A recipe for healthy brain growth: start with fish oil

March 29, 2002

Dyslexia can ruin lives. Now evidence suggests that the right diet may diminish or even prevent this and other neuronal disorders. In the winning essay in this year's THES/Oxford University Press science writing competition, Kathleen Taylor explains the benefits of omega-3 Pufas.

At three years old, Jamie is a bright and adorable toddler whose parents love his enthusiasm and zest for life. They hope he will follow them into their profession, the law. He is endearingly clumsy, a little slow to walk and talk perhaps, but his parents are sure, even at this early stage, that he has the intelligence and empathy to make a formidable lawyer. And, as his father teases his mother: "He can certainly talk well enough. He talks more than you do!"

Five years later, Jamie's parents' hopes for him are being abandoned. Bright though he is, he is not doing well at school. The teachers cannot seem to connect with him; and Jamie himself, initially bubbling over with ideas, has withdrawn into a bored, frustrated silence. Jamie's parents know the reason for his misery. Their fluent, charming, creative little boy is unable to express himself in writing. His reading is poor, his handwriting abysmal, his spelling worse and he can't concentrate. He still hasn't learnt to ride a bike. His classmates torment him, calling him clumsy and stupid. Teachers' reports express their bafflement at how such a bright child can be so inept in class.

Jamie's parents will be at their wits' end by the time they receive the diagnosis of dyslexia. And the label itself will mean very little. Whatever dyslexia is, there seems to be no cure. The news that it is partly genetic will leave them stricken with guilt, casting about desperately for answers. In a society so dependent on the written word, Jamie - unless he is lucky, his parents are well-off and his teachers extremely sympathetic - may never fulfil his potential.

Still, his parents can tell themselves it could have been worse. Not so the family of the dyslexic boy whose agonies at school came to light in his (pitiably badly written) suicide note.

Fortunately, that level of tragedy is rare. Developmental dyslexia is not the stuff of melodrama. It is not as severe as autism, not terrifying like cancer or Creutzfeldt-Jakob disease. Help is available in principle once the diagnosis has been made, and the condition is now officially recognised by government and teachers. Children with dyslexia are less likely than they were to be labelled stupid, lazy or difficult. But there is still little understanding of a condition estimated to affect at least one in 20 people, or of the negative impact dyslexia can have on self-esteem, socioeconomic status and life chances.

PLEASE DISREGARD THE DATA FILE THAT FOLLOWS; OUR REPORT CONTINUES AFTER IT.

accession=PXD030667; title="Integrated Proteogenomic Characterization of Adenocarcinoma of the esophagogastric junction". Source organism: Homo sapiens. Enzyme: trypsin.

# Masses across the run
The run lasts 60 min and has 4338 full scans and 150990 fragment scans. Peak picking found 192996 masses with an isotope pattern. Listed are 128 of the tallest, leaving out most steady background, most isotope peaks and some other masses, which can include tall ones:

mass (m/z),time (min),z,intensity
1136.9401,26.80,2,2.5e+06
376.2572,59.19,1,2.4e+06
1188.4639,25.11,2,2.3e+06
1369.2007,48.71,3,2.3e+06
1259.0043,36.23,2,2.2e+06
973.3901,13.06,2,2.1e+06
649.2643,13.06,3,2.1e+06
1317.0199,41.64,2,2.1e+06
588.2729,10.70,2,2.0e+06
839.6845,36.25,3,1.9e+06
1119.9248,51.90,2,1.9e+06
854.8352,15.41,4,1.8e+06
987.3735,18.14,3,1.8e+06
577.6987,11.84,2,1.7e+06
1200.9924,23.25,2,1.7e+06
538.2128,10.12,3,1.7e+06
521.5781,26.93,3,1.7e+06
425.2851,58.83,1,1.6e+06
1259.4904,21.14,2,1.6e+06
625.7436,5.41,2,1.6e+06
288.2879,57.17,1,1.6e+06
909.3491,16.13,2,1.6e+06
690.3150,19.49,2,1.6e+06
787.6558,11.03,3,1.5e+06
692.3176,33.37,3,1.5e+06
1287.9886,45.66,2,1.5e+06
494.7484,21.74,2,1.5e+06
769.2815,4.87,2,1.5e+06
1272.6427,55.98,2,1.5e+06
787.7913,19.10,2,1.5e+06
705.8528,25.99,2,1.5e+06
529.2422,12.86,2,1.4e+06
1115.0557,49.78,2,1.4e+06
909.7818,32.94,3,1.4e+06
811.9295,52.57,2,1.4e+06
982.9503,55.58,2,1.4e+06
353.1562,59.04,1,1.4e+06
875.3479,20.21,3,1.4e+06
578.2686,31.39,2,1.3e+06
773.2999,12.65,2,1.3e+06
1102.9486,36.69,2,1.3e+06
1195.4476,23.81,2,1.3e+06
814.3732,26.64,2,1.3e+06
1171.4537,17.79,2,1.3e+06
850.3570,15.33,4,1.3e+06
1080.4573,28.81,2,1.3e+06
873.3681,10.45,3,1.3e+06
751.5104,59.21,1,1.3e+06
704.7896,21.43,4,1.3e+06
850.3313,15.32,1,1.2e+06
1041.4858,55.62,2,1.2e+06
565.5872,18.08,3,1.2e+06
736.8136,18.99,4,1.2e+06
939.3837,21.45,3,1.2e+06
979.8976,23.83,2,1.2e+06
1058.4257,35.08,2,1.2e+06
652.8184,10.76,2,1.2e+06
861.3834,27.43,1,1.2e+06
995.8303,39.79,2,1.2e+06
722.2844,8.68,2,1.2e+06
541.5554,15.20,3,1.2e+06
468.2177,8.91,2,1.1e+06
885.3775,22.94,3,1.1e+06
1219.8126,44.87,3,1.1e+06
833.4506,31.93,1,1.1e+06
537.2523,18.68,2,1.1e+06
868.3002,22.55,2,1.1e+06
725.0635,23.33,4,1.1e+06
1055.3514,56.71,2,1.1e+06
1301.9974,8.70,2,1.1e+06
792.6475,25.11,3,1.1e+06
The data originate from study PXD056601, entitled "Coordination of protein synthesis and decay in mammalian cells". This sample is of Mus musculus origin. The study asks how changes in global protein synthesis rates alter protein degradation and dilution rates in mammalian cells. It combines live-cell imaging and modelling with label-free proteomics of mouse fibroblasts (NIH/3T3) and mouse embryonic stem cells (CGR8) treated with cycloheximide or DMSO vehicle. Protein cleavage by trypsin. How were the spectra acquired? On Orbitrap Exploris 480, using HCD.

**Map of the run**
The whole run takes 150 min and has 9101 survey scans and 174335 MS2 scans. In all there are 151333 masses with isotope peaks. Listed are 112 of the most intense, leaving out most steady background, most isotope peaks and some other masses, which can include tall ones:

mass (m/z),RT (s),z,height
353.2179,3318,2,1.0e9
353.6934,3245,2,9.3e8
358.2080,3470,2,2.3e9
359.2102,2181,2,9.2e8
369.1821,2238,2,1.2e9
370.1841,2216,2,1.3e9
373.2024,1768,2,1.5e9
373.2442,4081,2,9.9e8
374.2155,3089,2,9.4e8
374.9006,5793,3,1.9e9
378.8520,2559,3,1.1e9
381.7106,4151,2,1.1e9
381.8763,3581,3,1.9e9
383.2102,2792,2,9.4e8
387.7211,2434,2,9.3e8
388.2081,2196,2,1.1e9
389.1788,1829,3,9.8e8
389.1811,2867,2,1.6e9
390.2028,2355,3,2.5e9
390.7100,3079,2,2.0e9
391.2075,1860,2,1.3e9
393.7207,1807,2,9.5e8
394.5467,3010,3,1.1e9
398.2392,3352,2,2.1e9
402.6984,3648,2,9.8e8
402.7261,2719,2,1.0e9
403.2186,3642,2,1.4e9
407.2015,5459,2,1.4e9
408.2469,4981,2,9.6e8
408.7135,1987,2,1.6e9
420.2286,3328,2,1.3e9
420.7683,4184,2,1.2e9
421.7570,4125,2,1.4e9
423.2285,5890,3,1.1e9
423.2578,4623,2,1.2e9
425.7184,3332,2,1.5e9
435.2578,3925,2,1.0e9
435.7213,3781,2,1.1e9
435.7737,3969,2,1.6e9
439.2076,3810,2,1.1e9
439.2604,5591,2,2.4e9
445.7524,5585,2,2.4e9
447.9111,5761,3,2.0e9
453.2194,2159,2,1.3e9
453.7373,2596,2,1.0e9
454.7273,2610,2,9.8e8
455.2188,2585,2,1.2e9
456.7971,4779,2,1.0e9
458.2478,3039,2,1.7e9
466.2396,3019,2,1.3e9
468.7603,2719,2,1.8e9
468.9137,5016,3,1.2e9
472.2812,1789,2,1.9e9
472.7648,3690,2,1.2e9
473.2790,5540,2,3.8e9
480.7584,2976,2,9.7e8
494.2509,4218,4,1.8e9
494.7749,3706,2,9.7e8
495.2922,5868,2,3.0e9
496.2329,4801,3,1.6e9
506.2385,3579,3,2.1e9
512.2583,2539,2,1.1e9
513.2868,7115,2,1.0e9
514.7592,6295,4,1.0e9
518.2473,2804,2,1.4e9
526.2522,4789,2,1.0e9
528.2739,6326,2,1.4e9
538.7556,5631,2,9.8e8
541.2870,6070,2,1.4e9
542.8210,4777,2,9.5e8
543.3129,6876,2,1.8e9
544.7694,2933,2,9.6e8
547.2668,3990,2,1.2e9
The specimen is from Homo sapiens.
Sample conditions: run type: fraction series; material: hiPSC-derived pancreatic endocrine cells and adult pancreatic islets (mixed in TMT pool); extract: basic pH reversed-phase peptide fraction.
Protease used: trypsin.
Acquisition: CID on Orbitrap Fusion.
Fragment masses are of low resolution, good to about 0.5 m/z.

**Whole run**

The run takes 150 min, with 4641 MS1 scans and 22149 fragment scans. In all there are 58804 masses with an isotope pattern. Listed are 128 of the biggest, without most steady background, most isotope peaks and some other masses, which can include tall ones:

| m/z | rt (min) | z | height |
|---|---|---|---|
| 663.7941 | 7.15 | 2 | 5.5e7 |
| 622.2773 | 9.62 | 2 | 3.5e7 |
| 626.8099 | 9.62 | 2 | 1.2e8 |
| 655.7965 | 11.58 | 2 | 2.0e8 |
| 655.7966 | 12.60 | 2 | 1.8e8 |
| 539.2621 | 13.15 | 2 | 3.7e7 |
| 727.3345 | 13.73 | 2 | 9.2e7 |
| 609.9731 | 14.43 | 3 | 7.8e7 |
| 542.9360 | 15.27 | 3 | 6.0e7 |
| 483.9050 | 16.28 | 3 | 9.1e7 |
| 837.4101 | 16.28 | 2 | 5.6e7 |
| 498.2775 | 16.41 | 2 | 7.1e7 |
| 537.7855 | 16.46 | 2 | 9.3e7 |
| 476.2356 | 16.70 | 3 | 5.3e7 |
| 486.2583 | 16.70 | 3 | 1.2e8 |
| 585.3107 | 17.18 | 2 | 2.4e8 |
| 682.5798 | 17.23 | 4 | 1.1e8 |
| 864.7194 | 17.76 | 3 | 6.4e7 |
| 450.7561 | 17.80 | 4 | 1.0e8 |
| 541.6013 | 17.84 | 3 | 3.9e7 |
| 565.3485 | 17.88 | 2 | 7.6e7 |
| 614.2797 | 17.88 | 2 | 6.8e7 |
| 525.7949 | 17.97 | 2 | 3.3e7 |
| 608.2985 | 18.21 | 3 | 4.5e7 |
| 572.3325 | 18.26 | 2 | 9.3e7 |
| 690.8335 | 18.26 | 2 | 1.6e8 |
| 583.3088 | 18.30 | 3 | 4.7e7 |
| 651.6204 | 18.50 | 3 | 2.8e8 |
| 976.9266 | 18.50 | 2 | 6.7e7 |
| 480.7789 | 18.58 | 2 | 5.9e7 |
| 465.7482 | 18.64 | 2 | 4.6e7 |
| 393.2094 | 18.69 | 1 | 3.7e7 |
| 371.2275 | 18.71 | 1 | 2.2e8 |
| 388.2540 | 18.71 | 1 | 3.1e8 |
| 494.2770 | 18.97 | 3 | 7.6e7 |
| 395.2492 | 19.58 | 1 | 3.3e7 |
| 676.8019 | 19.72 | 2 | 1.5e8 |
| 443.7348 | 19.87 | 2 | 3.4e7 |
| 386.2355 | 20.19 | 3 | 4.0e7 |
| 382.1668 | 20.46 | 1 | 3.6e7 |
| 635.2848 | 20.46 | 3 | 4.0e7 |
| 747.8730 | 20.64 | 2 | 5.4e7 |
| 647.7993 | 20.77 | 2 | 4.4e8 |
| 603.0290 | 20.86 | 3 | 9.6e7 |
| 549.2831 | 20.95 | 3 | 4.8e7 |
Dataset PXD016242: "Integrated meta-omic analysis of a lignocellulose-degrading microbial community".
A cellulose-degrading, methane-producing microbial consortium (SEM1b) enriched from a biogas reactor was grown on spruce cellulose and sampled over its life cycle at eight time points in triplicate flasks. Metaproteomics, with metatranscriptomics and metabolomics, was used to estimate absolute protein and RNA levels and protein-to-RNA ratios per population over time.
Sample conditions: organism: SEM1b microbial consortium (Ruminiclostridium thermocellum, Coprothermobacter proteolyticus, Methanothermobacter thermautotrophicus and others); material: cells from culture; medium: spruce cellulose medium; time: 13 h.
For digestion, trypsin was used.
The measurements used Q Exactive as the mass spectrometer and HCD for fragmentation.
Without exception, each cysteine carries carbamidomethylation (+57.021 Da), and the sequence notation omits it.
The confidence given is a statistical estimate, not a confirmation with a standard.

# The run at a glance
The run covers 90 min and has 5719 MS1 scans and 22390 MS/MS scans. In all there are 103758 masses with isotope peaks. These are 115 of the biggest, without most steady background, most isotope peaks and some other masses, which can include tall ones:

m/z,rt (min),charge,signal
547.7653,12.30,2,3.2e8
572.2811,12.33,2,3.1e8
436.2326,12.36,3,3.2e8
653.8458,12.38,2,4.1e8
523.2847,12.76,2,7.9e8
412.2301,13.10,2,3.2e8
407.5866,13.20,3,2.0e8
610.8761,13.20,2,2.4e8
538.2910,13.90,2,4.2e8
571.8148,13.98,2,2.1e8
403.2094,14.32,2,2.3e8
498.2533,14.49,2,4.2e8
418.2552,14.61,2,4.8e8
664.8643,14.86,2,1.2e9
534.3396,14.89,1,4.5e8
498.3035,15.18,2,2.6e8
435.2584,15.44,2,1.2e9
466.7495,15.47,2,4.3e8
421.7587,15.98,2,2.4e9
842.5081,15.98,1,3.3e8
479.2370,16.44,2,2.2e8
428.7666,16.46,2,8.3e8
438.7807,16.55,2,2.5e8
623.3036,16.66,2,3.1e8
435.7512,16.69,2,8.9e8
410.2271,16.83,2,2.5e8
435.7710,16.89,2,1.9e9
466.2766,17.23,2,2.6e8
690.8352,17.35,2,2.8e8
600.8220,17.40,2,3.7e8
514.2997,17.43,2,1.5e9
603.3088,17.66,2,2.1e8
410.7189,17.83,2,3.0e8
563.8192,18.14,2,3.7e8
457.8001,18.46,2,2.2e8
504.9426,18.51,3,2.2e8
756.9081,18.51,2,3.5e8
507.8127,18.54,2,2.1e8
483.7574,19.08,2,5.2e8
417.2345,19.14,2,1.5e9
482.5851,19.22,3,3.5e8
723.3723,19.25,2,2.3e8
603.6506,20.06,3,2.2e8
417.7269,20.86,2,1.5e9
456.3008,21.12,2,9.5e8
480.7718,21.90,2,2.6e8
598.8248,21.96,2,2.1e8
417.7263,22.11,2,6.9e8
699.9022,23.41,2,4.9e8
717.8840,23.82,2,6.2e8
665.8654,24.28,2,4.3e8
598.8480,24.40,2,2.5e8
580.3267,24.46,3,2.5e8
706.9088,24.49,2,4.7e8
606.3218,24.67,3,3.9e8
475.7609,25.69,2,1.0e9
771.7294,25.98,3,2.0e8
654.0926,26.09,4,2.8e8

Intensive tuition can help with some symptoms: poor reading, spelling, handwriting and concentration. But there is much more to dyslexia than this. Dyslexics often have problems with coordination and with learning complex movements, as if their brains were somehow less efficient than they should be. Reading may hurt the eyes because letters blur or move about, leading to headaches and fatigue. Short-term memory can be so poor as to make everyday organisation an exhausting chore. And many dyslexic individuals report unusually frequent minor, but ongoing, physical complaints: dry skin and dandruff, migraines, stomach upsets, thirst, allergies and food intolerances.

Among scientists, dyslexia remains a specialist subject. It is not a psychiatric disorder, nor a medical condition, so psychiatrists and doctors have traditionally ignored it. Educationists have often disapproved of "medicalising" what they see as a cognitive problem, a learning disability pure and simple. For many years dyslexia was therefore treated with tuition in phonics and reading. However, the success level of these treatments remained low. And a few scientific mavericks kept remarking on oddities of this "educational" problem: the tendency of dyslexia to run in families, the associated physical symptoms, the creativity, the clumsiness and attentional difficulties. Then, in the 1980s, neuroscience gained the technologies to look inside the living brain. What had been a radical hypothesis - proposed by an American research group that analysed brains donated by dyslexic individuals - edged slowly towards scientific consensus. The brains of dyslexic people are subtly but undeniably different from those of non-dyslexics.

Dyslexia is one of a group of conditions known as neurodevelopmental disorders (NDDs), which includes autism, dyspraxia, attention-deficit/hyperactivity disorder (ADHD), schizophrenia and possibly depression and manic depression as well. In NDDs, unusual changes take place in the brain at the time when it is growing fastest. Precisely because the brain is growing so fast, it is much more vulnerable to disruption than the far more slowly changing brain of an adult. Alcohol poisoning, for example, can be tolerated for years by adult humans, but can cause terrible and permanent disability to an unborn child.

In dyslexia, as in other NDDs, there seem to be changes in brain organisation and connections that lead to problems later on; some brain systems seem to work less efficiently. These changes are thought to be due to a disruption of neuronal migration, the process by which growing brain cells (neurons) make their way to their final positions. Migration takes place during the second and third trimesters of pregnancy. This is when researchers think the changes happen that can lead to dyslexia.

What could cause these changes? Dyslexia, like other NDDs, is partly genetic: it runs in families, but in a complicated way. Dyslexia in the parents could mean a dyslexic child. It might mean a child with autism or ADHD, since NDDs often cluster in families. But the child might be unaffected. And NDDs can arise without any clear family history. So genes can't be the whole story. There must be some environmental factor or factors that trigger the development of NDDs in certain children.